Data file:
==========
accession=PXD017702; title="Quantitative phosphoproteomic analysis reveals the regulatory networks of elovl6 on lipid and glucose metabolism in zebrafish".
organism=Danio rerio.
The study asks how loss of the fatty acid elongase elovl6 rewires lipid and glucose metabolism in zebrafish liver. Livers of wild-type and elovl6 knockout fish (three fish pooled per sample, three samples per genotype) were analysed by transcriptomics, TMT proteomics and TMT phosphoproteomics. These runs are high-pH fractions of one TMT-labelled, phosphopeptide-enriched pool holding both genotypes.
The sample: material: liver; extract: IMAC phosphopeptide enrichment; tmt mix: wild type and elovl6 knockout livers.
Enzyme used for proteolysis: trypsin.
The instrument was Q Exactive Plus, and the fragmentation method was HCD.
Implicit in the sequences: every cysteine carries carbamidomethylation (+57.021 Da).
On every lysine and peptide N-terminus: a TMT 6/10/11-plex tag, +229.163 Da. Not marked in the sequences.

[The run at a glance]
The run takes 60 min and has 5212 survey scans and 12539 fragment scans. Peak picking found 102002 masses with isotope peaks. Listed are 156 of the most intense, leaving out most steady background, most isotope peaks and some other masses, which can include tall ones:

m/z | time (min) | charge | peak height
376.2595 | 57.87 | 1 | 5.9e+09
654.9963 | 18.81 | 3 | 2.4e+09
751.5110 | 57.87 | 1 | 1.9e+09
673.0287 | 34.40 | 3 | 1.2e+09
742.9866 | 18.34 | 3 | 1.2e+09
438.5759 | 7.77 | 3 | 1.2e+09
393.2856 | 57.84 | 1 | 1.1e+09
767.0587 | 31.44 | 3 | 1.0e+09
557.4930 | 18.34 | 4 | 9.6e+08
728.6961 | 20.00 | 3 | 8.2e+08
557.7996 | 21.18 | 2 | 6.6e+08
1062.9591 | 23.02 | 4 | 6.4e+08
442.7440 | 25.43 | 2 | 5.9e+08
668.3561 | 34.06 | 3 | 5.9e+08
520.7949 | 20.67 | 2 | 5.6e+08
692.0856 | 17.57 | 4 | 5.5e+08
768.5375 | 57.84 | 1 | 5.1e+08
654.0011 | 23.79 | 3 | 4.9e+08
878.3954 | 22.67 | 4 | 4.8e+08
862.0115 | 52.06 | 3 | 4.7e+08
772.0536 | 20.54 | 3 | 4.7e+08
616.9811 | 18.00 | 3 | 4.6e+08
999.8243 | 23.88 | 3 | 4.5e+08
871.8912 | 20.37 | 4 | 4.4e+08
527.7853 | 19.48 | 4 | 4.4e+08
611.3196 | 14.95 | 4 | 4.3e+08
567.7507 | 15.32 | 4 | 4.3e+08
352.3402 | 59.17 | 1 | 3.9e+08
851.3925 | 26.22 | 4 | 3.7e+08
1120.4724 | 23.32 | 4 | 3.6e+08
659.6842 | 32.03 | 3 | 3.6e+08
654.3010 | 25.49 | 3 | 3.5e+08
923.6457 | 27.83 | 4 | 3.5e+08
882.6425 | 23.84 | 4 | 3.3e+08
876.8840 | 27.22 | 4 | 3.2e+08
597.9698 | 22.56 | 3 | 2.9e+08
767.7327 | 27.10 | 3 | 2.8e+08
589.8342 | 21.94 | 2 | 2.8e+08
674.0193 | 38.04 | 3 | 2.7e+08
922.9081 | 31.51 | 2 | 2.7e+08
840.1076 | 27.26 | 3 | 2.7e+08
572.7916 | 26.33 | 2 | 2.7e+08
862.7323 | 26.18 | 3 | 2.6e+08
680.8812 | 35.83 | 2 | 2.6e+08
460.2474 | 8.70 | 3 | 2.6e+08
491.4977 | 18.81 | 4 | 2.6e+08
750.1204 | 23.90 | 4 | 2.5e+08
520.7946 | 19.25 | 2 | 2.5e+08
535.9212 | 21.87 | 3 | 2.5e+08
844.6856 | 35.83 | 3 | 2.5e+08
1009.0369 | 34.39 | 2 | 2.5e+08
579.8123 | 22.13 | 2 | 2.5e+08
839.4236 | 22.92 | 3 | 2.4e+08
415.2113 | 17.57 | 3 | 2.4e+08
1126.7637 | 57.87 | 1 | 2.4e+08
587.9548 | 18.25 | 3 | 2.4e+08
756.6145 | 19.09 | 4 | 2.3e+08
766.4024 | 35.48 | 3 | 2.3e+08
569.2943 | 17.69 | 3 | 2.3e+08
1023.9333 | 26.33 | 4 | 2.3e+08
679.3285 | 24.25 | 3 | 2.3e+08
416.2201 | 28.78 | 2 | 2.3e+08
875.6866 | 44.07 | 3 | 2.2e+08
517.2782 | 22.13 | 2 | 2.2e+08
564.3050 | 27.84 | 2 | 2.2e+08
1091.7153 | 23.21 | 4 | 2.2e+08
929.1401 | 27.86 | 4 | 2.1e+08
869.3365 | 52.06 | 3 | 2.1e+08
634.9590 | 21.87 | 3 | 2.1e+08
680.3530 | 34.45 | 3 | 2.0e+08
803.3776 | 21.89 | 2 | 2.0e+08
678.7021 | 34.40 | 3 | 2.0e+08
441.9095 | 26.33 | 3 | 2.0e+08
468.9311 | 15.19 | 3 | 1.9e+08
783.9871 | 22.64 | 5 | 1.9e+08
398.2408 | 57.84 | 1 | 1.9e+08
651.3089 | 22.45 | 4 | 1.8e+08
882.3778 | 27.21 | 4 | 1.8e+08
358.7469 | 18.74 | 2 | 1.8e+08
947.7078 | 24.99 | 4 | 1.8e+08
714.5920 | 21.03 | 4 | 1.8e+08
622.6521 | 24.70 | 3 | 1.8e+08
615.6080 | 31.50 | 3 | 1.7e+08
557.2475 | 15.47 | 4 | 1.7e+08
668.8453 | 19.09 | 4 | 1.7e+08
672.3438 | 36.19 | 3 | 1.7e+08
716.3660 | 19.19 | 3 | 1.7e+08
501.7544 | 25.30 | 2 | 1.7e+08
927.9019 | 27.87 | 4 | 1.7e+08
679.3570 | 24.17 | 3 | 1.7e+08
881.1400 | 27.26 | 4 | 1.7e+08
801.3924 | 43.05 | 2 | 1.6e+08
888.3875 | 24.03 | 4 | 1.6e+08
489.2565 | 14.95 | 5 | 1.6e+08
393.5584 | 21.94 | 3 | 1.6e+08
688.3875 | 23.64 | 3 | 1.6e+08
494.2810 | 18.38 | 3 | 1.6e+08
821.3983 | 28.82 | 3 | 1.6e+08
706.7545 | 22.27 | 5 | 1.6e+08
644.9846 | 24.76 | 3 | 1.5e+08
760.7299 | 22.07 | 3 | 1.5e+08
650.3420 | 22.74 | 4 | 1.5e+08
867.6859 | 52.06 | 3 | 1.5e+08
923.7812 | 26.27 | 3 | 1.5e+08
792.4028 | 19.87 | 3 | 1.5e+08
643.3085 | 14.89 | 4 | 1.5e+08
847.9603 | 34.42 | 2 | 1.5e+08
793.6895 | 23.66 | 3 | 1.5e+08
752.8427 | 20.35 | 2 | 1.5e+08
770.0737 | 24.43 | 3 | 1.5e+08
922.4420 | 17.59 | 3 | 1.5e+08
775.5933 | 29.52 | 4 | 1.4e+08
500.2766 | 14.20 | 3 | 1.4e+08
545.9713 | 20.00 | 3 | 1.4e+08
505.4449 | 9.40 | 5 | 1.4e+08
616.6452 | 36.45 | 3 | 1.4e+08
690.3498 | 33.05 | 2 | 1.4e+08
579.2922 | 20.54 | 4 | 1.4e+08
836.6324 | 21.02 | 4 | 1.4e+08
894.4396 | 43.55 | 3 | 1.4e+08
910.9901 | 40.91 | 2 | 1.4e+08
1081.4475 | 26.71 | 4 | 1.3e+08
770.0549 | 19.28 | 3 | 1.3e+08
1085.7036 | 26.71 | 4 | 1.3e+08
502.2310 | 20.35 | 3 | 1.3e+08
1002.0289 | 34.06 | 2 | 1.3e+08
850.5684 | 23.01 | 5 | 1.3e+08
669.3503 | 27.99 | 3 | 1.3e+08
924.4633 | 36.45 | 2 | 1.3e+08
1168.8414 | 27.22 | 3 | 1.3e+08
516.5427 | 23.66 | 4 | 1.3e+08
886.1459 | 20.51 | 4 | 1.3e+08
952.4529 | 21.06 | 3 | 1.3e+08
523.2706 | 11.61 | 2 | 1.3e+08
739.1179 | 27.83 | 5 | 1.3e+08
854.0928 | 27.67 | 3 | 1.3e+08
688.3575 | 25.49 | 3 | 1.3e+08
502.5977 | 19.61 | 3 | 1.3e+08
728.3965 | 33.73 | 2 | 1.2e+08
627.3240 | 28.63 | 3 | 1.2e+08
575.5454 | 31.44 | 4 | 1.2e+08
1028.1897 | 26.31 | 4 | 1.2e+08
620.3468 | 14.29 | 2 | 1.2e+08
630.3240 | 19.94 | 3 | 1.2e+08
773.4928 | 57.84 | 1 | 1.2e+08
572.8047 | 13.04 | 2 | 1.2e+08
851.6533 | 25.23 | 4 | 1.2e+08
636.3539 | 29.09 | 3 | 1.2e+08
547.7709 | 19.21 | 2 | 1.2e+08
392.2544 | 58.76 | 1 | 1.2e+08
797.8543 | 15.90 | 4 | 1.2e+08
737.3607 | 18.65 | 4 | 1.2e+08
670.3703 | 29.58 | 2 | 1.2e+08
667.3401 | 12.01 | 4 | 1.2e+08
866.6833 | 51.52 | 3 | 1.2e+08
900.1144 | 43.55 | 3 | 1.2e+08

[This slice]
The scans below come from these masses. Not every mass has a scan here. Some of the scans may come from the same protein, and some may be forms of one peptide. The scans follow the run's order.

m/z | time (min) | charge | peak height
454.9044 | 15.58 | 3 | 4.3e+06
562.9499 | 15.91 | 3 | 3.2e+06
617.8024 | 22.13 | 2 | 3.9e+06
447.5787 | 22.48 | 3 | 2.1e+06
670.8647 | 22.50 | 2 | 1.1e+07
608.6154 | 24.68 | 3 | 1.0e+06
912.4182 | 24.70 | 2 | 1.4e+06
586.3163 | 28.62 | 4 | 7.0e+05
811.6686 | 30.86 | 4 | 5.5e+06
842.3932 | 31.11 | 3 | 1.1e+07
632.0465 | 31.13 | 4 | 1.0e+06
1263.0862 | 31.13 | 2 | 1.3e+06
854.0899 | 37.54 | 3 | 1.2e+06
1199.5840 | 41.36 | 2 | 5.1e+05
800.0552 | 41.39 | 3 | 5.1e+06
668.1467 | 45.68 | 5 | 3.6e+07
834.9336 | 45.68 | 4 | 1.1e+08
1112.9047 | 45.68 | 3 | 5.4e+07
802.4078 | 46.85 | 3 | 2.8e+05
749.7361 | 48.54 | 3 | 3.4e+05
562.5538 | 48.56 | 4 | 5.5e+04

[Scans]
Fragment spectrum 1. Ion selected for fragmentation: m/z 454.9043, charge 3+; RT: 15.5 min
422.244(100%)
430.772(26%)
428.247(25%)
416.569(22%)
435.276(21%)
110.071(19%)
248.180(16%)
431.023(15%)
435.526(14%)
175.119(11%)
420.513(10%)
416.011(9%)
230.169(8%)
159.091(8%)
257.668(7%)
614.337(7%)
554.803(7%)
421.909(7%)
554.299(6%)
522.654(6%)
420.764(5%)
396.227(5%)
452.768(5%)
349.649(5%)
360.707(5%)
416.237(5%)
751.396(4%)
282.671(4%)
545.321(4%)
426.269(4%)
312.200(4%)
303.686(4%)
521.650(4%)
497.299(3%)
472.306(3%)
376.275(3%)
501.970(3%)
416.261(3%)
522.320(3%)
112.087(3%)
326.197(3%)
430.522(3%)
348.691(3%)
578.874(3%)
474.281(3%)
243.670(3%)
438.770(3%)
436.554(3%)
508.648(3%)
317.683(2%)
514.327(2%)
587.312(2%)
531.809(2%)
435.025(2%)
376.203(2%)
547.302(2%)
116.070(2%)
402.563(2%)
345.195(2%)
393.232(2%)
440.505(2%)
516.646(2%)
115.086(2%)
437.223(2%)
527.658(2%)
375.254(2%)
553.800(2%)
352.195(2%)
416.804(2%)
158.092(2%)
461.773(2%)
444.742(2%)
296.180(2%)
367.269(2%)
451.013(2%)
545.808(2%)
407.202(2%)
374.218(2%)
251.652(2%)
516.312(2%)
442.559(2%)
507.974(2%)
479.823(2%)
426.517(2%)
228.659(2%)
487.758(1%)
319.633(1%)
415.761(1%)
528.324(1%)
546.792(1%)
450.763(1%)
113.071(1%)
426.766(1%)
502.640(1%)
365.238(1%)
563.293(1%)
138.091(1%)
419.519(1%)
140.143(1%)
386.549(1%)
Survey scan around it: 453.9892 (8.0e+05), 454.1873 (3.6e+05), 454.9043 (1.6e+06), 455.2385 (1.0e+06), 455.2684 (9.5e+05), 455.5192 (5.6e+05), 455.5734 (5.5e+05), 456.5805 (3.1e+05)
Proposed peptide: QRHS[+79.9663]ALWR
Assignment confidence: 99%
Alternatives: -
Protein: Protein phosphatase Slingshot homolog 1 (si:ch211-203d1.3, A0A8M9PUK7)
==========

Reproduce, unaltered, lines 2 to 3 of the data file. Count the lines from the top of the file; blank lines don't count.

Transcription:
organism=Danio rerio.
The study asks how loss of the fatty acid elongase elovl6 rewires lipid and glucose metabolism in zebrafish liver. Livers of wild-type and elovl6 knockout fish (three fish pooled per sample, three samples per genotype) were analysed by transcriptomics, TMT proteomics and TMT phosphoproteomics. These runs are high-pH fractions of one TMT-labelled, phosphopeptide-enriched pool holding both genotypes.